Life and Legacy
Joseph Cushman is a founding father of American micropaleontology. He was a pioneer in the use of foraminifera to support oil exploration in North America, developing a classification method that for the first time allowed foraminifera to be used for borehole correlation. In the early years of oil exploration, Cushman's emerging science made him an indispensible resource to those who went on to become the founders of "Big Oil" in the States. The scientific independence he achieved through his consulting work with oil companies led Joseph Cushman to transform micropaleontology over decades of collaboration with scientists, including many who trained with him in his Sharon, Massachusetts home and laboratory.
What are foraminifera and their importance to global stratigraphy?
Foraminifera are single-celled, typically shell-forming amoeboid protists that are abundant in ocean habitats ranging from shallow marshes to deep abyssal depths. Foraminifera shells are preserved in sediments around the world. Shells are commonly subdivided by chambers added during growth though some forms occur as simple tubes or hollow spheres. The size of the foraminiferal shell generally ranges from 0.05 mm to 0.7 mm, although some may be as large as 20 cm in diameter. Benthic (bottom dwelling) foraminifera evolved during the earliest Cambrian time (~540 million years ago) and are highly diverse, with over 4000 species existing today. Benthic species ranges are generally long (averaging about 20 million years) and some species are extremely useful for determining sediment ages. The diversity and type of benthic foraminifera allow determinations of ancient environmental conditions such as depth, oxygenation, and salinity. Planktonic (floating) foraminifera evolved during the middle Jurassic (~170 million years ago) and are quite low in diversity, with 40 species living in the upper water column of the ocean today. Because of their relatively short species duration (averaging ~5 million years) planktonic foraminifera are very useful for determining the age of ancient marine sediments.
Classification of forams:
Cushman wrote the textbook on it and why his method was so important
At the turn of the twentieth century foraminifera were studied by relatively few researchers who were interested more out of curiosity than for understanding their taxonomy and evolution. Beginning with his 1906 commission to study foraminifera obtained from dredges taken during expeditions of the U.S. Fish Commission steamer, the Albatross, Joseph Cushman realized that the existing foraminifera taxonomy was grossly oversimplified and a new classification based on careful observations from the stratigraphic record would provide the basis for understanding their taxonomy, diversity and phylogeny (history of relationships) through time. Financial compensation for his study of the Albatross collections and his employment with the U.S. Geological Survey and the Marland Oil Company enabled Cushman to travel abroad to study foraminiferal collections housed at museums in London, Vienna, and Berlin. His observations and illustrations of important museum type specimens, accumulation of a vast library of foraminiferal publications and study of foraminifera samples from a wide range of ages and environments led Cushman to develop a much more complex classification scheme. Though his new scheme was initially considered unorthodox and unusable by his colleagues, Cushman's belief in the value of foraminifera in stratigraphic correlation and his new classification scheme gradually became broadly accepted by his colleagues, particularly after publication in 1928 of his book Foraminifera, Their Classification and Economic Use. The following three editions of his book included a number of improvements to Cushman's taxonomy and classification scheme, and much the basic taxonomic and phylogenetic framework is still regarded as valid today. While the taxonomy and phylogenetic history of foraminifera has vastly increased in detail and complexity since Cushman's death in 1949, his contributions to their study led to many new discoveries and a significant increase in understanding the geologic history of the earth.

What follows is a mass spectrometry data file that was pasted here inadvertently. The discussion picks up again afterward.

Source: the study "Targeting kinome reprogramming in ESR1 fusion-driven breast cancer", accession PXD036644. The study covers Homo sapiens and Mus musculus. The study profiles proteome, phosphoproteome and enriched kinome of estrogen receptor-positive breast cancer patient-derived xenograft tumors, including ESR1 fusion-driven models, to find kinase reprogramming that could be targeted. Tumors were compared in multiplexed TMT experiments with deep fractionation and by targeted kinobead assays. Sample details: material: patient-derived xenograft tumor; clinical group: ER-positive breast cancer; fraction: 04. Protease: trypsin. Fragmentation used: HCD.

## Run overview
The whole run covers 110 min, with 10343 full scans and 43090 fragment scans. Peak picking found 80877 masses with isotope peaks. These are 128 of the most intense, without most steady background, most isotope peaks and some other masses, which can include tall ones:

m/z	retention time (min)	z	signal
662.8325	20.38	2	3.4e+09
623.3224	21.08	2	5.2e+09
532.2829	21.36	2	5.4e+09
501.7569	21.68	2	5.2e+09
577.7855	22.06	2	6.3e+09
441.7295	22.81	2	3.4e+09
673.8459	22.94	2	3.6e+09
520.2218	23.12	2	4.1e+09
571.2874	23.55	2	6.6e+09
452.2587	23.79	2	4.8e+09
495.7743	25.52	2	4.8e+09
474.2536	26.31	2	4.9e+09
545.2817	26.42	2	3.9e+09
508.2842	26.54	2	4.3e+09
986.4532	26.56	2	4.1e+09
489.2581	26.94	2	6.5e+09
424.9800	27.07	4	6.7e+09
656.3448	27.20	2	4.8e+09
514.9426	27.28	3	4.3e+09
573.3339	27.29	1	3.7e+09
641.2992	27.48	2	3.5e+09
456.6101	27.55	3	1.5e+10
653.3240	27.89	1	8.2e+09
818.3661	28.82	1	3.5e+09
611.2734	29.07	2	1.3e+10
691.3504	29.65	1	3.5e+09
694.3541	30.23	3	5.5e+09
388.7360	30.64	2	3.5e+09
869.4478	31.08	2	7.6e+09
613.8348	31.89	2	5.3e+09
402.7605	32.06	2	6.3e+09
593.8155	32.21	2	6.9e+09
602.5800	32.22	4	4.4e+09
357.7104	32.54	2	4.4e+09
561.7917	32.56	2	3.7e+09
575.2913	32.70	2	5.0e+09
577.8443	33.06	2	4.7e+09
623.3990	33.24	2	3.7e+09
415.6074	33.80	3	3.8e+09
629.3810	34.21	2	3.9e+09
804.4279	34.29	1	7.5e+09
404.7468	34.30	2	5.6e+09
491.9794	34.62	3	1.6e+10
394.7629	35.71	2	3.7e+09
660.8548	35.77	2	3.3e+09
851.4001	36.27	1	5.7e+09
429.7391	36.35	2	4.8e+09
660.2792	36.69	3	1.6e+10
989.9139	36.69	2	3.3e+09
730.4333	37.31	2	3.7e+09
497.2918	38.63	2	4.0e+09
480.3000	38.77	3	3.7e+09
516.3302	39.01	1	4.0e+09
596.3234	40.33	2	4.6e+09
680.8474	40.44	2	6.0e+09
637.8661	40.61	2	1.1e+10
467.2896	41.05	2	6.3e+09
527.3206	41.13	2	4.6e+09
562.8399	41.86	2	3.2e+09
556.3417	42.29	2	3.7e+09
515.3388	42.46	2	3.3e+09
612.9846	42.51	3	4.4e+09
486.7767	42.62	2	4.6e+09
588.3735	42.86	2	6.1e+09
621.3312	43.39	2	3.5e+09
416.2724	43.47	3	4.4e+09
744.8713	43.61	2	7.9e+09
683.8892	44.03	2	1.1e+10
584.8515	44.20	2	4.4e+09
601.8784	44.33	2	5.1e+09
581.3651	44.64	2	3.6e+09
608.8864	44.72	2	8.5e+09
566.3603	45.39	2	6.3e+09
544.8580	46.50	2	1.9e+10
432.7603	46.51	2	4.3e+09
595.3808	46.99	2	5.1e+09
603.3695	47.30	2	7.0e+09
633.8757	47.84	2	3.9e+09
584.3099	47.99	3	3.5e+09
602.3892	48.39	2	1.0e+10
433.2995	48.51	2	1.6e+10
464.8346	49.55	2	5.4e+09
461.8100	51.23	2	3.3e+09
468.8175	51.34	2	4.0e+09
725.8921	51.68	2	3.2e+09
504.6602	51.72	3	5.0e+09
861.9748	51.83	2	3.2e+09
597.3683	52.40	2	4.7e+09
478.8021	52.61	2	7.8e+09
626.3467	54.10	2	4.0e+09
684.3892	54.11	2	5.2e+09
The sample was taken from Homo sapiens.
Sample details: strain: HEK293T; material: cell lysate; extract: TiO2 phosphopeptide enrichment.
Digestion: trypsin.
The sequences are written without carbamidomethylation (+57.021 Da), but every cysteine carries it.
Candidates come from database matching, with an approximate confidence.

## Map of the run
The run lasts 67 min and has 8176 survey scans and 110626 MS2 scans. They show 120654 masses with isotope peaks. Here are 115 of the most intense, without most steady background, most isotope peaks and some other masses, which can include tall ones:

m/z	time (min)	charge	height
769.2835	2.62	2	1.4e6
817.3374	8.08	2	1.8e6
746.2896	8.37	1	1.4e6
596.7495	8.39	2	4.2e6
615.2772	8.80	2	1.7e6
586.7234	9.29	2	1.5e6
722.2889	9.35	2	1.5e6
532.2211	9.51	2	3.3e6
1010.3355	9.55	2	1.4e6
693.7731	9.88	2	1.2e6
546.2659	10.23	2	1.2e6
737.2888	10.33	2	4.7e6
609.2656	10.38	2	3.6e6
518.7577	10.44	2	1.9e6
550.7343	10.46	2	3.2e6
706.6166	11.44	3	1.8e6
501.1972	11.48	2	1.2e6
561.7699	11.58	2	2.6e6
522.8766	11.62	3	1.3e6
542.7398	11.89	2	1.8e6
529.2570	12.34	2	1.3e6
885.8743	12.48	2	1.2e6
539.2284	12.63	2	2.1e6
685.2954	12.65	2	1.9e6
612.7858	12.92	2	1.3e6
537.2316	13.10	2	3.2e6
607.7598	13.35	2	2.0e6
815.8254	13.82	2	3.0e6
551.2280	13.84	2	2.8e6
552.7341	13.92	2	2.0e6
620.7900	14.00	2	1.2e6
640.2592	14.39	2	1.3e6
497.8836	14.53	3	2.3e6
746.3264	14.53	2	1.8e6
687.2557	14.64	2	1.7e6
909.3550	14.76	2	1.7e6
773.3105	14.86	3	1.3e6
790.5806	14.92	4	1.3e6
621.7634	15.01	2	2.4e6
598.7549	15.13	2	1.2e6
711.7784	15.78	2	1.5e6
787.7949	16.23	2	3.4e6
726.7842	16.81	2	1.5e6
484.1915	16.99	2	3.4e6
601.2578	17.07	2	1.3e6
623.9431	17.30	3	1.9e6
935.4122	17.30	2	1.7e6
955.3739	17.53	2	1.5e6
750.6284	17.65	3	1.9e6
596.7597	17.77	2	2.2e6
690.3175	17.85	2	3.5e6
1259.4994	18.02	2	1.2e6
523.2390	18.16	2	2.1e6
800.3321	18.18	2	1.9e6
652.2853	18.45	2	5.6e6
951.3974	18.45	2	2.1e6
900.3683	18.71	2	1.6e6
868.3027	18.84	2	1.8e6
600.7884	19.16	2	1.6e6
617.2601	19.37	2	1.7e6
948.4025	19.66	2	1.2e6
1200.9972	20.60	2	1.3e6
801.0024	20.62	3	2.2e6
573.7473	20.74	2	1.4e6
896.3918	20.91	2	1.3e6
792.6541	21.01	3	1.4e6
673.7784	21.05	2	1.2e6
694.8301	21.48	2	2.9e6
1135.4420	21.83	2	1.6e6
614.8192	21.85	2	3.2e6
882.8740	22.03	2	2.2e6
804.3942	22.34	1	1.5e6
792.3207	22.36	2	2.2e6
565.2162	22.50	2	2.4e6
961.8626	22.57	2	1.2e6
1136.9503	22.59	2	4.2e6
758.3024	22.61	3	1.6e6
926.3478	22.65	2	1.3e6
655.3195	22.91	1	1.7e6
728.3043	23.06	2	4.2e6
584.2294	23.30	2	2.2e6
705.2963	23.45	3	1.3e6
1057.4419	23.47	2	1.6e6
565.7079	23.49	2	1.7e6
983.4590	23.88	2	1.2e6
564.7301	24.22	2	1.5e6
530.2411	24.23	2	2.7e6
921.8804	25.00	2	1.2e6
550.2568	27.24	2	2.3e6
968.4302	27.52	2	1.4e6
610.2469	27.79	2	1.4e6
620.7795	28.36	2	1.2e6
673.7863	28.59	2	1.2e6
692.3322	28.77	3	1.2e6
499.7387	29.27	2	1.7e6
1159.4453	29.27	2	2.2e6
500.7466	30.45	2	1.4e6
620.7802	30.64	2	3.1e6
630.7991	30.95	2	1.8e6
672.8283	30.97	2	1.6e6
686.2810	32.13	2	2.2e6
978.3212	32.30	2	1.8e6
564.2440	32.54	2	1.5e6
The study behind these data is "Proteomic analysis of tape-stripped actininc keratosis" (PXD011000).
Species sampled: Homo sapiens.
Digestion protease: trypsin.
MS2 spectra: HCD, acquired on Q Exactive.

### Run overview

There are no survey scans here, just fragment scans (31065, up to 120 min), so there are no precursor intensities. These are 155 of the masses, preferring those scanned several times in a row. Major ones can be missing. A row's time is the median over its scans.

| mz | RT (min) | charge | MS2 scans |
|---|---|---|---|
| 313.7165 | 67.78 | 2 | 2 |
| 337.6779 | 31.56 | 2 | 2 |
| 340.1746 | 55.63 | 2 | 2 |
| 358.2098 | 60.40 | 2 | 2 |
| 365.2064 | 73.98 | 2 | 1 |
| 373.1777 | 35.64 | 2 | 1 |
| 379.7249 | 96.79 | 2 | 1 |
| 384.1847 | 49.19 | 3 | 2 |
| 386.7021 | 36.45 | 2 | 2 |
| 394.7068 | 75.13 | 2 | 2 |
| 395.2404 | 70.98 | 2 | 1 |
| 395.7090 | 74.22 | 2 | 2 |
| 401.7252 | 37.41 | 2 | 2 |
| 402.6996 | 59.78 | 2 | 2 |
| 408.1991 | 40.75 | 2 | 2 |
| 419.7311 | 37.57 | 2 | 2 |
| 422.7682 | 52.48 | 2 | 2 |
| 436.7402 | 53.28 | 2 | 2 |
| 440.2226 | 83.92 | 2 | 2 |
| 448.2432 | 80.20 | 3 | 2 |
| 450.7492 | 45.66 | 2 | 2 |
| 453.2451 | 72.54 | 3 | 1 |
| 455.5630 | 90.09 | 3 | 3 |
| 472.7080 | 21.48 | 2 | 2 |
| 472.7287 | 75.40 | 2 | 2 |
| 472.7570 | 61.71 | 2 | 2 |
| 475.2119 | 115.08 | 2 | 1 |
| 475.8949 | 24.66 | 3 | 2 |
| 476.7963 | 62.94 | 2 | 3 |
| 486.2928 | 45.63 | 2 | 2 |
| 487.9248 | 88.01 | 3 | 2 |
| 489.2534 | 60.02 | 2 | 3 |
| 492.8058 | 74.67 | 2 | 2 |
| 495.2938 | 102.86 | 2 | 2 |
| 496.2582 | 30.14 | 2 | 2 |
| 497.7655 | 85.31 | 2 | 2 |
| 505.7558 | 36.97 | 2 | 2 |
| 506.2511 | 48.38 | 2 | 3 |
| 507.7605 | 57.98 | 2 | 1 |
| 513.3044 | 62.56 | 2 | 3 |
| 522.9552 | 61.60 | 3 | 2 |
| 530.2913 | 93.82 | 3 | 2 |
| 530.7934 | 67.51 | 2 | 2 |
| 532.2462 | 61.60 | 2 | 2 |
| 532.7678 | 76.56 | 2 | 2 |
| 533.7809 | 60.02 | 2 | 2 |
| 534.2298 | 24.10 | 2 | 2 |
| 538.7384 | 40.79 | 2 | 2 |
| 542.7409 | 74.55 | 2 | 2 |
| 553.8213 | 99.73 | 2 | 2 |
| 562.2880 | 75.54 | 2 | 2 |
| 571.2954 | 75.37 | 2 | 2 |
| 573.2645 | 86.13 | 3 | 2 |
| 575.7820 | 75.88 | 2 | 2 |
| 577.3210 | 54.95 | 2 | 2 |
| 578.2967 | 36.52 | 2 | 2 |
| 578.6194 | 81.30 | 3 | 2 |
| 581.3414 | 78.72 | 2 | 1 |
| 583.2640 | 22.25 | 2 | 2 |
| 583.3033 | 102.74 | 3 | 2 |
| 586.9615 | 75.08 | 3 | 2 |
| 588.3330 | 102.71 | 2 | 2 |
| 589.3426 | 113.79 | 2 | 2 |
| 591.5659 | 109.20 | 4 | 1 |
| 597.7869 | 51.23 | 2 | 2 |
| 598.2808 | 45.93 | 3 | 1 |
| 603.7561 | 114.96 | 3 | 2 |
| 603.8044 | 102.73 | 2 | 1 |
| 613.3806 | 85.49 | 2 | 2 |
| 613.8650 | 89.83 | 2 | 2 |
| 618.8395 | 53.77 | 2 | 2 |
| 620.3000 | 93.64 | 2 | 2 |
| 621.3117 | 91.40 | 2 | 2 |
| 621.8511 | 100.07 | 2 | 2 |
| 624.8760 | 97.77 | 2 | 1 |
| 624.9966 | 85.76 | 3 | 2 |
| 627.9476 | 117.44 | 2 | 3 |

How Foraminifera Changed Oil Exploration
The exponential increase in the use of oil combustion engines during the early 1900s led to tremendous growth in the demand for petroleum and the global search for major petroleum deposits. Scientists quickly realized that invertebrate fossils, which had traditionally been used for geologic age determinations in field mapping, could not be used to monitor progress during borehole drilling because they were destroyed by the drill bit and became unidentifiable among the small sediment chips brought to the surface as borehole cuttings. During his consulting work with the Marland Oil Company in the early 1920s, Joseph Cushman demonstrated that the small size of foraminifera, their abundance in a small amount of sediment and their utility as age and environmental indicators made them extremely useful for borehole age determinations and correlation of subsurface strata. Financial support for the study of well samples from Marland Oil soon provided the funds for the construction of the Cushman Laboratory building, the training of students and the publication of scientific results in a new journal called the Cushman Laboratory for Foraminiferal Research Contributions. The petroleum industry continues to be a major employer of foraminifer paleontologists today with the increased need to precisely determine the age and structure of rock strata.
- Selected correspondence between Joseph Cushman and Marland Oil